Field”, paper SPE 28749 presented at the
1994 SPE Asia Pacific Oil and Gas
Conference, Melbourne, Australia, 7-10
November.
Lee, S, T., Chaverra, M.: “Modelling and
Interpretation of Condensate Banking for the
Near Critical Cupiagua Field”, paper SPE
49265 presented at the 1998 SPE Annual
Technical Conference and Exhibition, New
Orleans, Lousiana, 27-30 September.
Adeyeye, A. A.: ”Gas Condensate Damage in
Hydraullicaly Fractured Wells”, M.Sc Thesis,
Texas A&M University, December 2003.
Ravari, R. R.: ”Gas Condensate Damage in
Hydraullicaly Fractured Wells”, M.Sc Thesis,
Texas A&M University, August 2004.
Shandrygin, A., Rudenko, D.: ”Condensate
Skin Evaluation of Gas/Condensate Wells by
Pressure-Transient Analysis”, paper SPE
97027 presented at the 2005 SPE Annual
Technical Conference and Exhibition, Dallas,
9-12 October.
Roussennac, B.: “Gas Condensate Well Test
Analysis”, M.Sc Thesis, Stanford University,
June 2001.
Barnum, R. S., Brinkman, F. P., Richardson,
T. W., Spillette, A. G.: ”Gas Condensate
Reservoir Behaviour: Productivity and
Recovery Reduction Due to Condensation”,
paper SPE 30767 presented at the 1995 SPE
Annual Technical Conference and Exhibition,
Dallas, 22-25 October.
Du, Y., Guan, L., Li, D.: “Deliverability of
Wells in the Gas Condensate Reservoir”,
paper SPE 88796 presented at the 2004
International Petroleum Conference and
Exhibition, Abu Dhabi, 10-13 October.
El-Banbi, A. H., McCain Jr., W. D.,
Semmelbeck, M. E.: ”Investigation of Well
Productivity in Gas-Condensate Reservoirs”,
paper SPE 64662 presented at the 2000
SPE/CERI Gas Technology Symposium,
Alberta, Canada, 3-5 April.
Fussell, D. D.: “Single Well Performance
Prediction for Gas Condensate Reservoirs”,
JPT (July 1973) 860-870.
_____: “GEM: Advanced Compositional
Reservoir Simulator Version 2003 User’s
Guide”, Computer Modeling Group, 2003,
Calgary, Alberta Canada.
_____: “WinProp Version 2003 User’s
Guide”, Computer Modeling Group, 2003,
Calgary, Alberta Canada.
Shi, C.: “Flow Behaviour of Gas Condensate
Wells”, M.Sc Thesis, Stanford University,
June 2005.
137

17. Lee, J., Wattenbarger, R. A.: “Gas Reservoir
Engineering”, Henry L. Doherty Memorial

Fund of AIME, Society of Petroleum
Engineers, 1996, Richardson, Texas.

Table. 1. Simulation Scenarios
Scenarios
1.

Gas plateau rate
variation

Specific Cases
Plateau rate = 0,8 MMSCF/D
Plateau rate = 3,5 MMSCF/D (Base Case)
Plateau rate = 0,8 MMSCF/D

2.

Reservoir fluid
variation

Base Case Composition
(C7+ mole fraction = 0,0123576450)
C7+ added 0,01
(C7+ mole fraction = 0,0223576450)
C7+ added 0,02
(C7+ mole fraction = 0,0323576450)
C7+ added 0,03
(C7+ mole fraction = 0,0423576450)
C7+ added 0,04
(C7+ mole fraction = 0,0523576450)
C7+ added 0,05
(C7+ mole fraction = 0,0623576450)
C7+ added 0,06
(C7+ mole fraction = 0,0723576450)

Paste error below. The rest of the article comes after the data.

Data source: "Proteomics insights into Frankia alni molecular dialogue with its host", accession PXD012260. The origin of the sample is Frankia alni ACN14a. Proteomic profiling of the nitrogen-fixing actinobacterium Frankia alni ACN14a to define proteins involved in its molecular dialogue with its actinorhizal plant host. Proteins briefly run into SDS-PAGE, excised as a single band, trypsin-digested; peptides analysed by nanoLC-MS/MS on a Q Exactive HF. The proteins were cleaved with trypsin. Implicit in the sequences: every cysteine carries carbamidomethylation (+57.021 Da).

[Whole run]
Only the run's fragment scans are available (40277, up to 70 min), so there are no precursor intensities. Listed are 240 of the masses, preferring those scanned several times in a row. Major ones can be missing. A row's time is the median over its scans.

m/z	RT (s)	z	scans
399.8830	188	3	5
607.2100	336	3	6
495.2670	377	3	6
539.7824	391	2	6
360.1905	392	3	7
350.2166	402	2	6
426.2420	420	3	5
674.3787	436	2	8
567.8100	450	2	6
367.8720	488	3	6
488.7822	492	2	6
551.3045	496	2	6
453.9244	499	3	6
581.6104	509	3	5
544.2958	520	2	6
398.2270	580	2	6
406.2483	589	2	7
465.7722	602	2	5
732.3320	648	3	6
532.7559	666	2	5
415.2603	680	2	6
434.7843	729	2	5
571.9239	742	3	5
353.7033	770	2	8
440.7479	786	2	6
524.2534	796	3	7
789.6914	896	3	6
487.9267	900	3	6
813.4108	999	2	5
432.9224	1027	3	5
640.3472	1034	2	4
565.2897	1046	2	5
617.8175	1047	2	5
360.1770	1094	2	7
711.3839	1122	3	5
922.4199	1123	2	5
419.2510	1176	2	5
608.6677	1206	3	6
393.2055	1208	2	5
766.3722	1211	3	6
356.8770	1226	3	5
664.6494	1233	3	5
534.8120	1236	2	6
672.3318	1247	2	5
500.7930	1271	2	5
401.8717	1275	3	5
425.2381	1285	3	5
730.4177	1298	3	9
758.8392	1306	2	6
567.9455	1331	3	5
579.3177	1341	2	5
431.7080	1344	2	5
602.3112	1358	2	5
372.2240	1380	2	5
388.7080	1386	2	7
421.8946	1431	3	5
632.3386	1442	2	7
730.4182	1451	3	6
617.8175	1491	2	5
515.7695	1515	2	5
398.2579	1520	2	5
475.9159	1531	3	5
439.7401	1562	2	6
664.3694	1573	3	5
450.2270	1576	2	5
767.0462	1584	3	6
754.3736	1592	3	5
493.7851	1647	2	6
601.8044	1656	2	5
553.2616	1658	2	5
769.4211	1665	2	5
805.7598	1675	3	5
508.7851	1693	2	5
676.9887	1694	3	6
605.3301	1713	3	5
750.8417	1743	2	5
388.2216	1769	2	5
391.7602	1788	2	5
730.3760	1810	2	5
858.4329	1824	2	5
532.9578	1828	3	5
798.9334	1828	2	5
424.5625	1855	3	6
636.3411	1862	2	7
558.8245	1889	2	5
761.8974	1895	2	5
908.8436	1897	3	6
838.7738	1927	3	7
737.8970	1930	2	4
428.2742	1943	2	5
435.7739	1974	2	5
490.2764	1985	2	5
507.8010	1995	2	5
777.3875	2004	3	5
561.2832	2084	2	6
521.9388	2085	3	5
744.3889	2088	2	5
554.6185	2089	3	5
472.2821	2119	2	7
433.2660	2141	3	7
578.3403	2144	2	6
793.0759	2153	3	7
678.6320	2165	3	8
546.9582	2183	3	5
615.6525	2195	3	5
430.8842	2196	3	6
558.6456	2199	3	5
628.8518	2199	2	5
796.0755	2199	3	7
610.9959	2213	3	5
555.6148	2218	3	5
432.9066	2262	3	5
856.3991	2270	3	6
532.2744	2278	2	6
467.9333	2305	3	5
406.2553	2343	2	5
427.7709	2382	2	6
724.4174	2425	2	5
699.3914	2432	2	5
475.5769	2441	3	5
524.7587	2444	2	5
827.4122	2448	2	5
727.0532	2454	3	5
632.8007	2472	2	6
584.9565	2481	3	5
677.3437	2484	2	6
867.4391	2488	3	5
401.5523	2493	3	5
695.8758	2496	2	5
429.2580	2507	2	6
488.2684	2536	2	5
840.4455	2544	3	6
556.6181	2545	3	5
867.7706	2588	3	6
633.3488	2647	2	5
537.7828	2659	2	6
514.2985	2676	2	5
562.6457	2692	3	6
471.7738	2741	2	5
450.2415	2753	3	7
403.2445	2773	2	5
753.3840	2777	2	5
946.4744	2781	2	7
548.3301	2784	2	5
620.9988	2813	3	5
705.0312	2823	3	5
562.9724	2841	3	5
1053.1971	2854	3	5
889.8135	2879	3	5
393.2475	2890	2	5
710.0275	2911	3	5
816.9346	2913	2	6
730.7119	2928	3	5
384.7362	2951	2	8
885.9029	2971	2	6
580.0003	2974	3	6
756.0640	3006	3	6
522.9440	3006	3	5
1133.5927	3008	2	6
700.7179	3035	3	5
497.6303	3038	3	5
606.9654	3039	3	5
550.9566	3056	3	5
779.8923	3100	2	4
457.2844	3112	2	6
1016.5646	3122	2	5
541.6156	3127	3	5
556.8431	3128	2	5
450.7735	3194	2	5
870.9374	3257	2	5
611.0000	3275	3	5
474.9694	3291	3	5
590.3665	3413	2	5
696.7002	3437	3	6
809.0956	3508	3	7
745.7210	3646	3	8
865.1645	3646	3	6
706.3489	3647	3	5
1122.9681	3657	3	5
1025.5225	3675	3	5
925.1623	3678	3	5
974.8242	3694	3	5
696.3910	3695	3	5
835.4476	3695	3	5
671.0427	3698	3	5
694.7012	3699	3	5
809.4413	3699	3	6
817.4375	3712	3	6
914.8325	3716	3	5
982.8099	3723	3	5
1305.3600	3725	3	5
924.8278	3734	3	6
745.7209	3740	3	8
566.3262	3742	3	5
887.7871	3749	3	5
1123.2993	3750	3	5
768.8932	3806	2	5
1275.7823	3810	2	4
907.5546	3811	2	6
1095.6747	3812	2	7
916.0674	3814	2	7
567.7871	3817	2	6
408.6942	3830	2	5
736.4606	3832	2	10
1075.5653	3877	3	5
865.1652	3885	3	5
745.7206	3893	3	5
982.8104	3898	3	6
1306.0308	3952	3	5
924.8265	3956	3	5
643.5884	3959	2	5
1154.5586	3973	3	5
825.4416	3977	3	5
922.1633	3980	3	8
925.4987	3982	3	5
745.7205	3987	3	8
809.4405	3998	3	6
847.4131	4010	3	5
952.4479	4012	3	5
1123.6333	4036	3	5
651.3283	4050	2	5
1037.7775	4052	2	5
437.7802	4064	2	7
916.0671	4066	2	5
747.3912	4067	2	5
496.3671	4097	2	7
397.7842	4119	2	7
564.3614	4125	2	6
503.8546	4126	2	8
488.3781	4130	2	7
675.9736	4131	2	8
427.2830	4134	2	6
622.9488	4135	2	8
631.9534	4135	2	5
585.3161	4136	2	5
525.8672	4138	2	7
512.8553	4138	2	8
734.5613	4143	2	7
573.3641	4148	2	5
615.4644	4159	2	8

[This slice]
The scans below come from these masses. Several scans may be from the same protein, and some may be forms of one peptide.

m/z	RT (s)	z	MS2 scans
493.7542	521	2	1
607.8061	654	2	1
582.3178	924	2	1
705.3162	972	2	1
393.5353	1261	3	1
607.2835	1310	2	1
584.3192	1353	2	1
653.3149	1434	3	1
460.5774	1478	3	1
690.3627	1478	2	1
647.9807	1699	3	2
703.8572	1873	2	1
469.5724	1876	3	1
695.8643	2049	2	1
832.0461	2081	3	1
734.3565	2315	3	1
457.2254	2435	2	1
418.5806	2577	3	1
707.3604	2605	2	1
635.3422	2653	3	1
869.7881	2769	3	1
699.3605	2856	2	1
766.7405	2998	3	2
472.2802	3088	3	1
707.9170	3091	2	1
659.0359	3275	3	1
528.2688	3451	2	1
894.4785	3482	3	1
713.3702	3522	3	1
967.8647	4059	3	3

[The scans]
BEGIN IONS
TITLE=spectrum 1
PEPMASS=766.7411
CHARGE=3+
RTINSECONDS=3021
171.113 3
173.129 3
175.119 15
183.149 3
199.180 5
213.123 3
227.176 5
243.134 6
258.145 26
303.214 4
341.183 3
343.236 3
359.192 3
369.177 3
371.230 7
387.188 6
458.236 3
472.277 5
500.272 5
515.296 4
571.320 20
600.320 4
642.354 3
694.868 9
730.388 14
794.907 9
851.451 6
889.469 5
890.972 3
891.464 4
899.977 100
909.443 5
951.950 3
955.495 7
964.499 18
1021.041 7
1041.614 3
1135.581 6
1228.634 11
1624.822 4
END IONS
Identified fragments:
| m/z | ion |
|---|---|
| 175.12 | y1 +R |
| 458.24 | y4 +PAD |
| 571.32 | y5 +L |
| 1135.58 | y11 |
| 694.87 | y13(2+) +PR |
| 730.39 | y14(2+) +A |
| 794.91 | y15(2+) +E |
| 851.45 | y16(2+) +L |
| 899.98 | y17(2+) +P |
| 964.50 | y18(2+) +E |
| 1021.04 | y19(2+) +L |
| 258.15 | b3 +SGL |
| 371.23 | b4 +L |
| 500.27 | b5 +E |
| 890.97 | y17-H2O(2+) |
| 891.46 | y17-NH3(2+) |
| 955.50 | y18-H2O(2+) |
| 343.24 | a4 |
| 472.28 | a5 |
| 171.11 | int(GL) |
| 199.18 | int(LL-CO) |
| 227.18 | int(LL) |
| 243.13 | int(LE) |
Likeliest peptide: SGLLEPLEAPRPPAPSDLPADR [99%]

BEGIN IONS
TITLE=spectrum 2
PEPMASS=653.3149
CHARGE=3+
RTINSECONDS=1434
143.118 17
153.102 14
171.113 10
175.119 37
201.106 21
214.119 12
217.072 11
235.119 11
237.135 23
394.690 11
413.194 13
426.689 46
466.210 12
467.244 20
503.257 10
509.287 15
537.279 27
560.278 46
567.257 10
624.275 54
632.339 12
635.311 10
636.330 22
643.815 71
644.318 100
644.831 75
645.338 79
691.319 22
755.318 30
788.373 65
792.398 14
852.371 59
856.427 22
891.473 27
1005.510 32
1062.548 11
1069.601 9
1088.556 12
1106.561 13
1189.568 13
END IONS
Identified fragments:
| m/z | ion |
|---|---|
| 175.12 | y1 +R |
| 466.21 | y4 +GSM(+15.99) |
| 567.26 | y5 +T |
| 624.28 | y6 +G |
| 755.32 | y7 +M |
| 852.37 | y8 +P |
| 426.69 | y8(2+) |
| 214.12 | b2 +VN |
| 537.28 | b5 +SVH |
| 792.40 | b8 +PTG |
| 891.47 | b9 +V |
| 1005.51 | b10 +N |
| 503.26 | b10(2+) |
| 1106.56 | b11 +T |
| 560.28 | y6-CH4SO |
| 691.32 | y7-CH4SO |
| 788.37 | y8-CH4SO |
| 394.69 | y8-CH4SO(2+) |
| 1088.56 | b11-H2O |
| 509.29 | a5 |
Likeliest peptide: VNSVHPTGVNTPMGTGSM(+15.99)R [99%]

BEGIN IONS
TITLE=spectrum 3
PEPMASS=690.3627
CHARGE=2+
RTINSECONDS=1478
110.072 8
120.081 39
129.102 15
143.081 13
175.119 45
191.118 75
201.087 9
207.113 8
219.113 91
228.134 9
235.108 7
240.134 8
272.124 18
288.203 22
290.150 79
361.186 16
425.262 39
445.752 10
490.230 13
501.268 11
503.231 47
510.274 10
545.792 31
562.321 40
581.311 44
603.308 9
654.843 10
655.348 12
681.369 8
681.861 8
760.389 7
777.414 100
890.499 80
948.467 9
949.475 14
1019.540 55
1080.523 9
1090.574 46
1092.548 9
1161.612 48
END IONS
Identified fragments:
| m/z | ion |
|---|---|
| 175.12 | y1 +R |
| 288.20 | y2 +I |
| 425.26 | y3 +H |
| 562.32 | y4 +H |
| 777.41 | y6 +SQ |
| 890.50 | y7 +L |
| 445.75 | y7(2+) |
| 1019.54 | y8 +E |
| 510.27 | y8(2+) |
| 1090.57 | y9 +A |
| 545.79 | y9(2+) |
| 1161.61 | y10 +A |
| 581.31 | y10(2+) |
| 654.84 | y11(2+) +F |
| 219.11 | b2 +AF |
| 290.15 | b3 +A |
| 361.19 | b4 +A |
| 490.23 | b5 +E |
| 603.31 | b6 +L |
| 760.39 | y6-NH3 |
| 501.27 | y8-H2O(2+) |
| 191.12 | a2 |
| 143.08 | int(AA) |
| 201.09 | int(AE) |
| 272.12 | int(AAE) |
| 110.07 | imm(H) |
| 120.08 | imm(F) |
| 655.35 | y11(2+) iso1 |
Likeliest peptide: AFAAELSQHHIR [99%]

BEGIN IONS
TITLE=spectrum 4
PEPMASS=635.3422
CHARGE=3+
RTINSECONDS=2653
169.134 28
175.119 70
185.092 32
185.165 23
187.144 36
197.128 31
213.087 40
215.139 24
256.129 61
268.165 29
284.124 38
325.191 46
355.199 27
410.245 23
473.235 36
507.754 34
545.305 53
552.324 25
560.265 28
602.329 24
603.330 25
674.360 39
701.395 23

C7+ added 0,07
(C7+ mole fraction = 0,0823576450)

3.

Critical liquid
saturation variation

Critical liquid saturation = 0,5 (Base Case)
Critical liquid saturation = 0,4
Critical liquid saturation = 0,3
Critical liquid saturation = 0,2

4.

Absolute
permeability
variation

permeability = 1 mD
permeability = 5 mD (Base Case)
permeability = 10 mD
permeability = 20 mD
permeability = 50 mD
permeability = 100 mD

5.

Gas rate scheme
variation

Plateau Rate = 3,5MMSCF/D (Base Case)
Increasing rate gradually: 1; 2; 2,5; 3; 3,5
MMSCF/D
Decreasing rate gradually: 4; 3,5; 3; 2,5
MMSCF/D

138

Journal of JTM Vol. XIV No.3/2007

Normalized Productivity Index

Normalized Productivity Index (MSCFD/psia)

16
plateu rate = 0,8MMSCF/D

14

plateu rate = 3,5MMSCF/D
(base case)

12

plateu rate = 7MMSCF/D
10
8
6
4
2
0
0.01

0.1

1

10

100

1000

10000

timestep (days)

Normalized Productivity Index (MSCFD/psia)

Figure 1. Normalized Productivity Index for Plateau Rate Variation
16
Base case
C7+ added 0.01
C7+ added 0.02
C7+ added 0.03
C7+ added 0.04
C7+ added 0.05
C7+ added 0.06
C7+ added 0.07

14
12
10
8
6
4
2
0
0.01

0.1

1

10

100

1000

10000

timestep (days)

Figure 2. Normalized
Productivity Index for Gas Composition Variation
indeks produktivitas (variasi Saturasi liquid critical)
30

Normalized productivity index (MSCFD/psia)

25

20

Base case, Sl critical =0.6
Sl critical = 0.5
Sl critical = 0.4
Sl critical = 0.3

15

10

5

0
0.01

0.1

1

10

100

1000

10000

timestep (days)

Figure 3. Normalized Productivity Index for Critical Liquid Saturation Variation

Journal of JTM Vol. XIV No.3/2007

139

Productivity Index (variasi permeabilitas)
140

normalized Productivity Index (MSCFD/psia)

120

100

k = 1md
Base case, k = 5md

80

k = 10md
k = 20md
k = 50md
k = 100md

60

40

20

0
0.01

0.1

1

10

100

1000

10000

timestep (days)

Figure 4. Normalized Productivity Index for Permeability Variation
Productivity Index (variasi skema produksi)

16
Q=3.5MMSCFD (Base case)

Q/delta m(p) normalized (MSCFD/psia)

14
Q=1--1.5--2--2.5--3--3.5MMSCFD
12
Q=4--3.5--3--2.5MMSCFD
10

8

6

4

2

0
0.01

0.1

1

10

100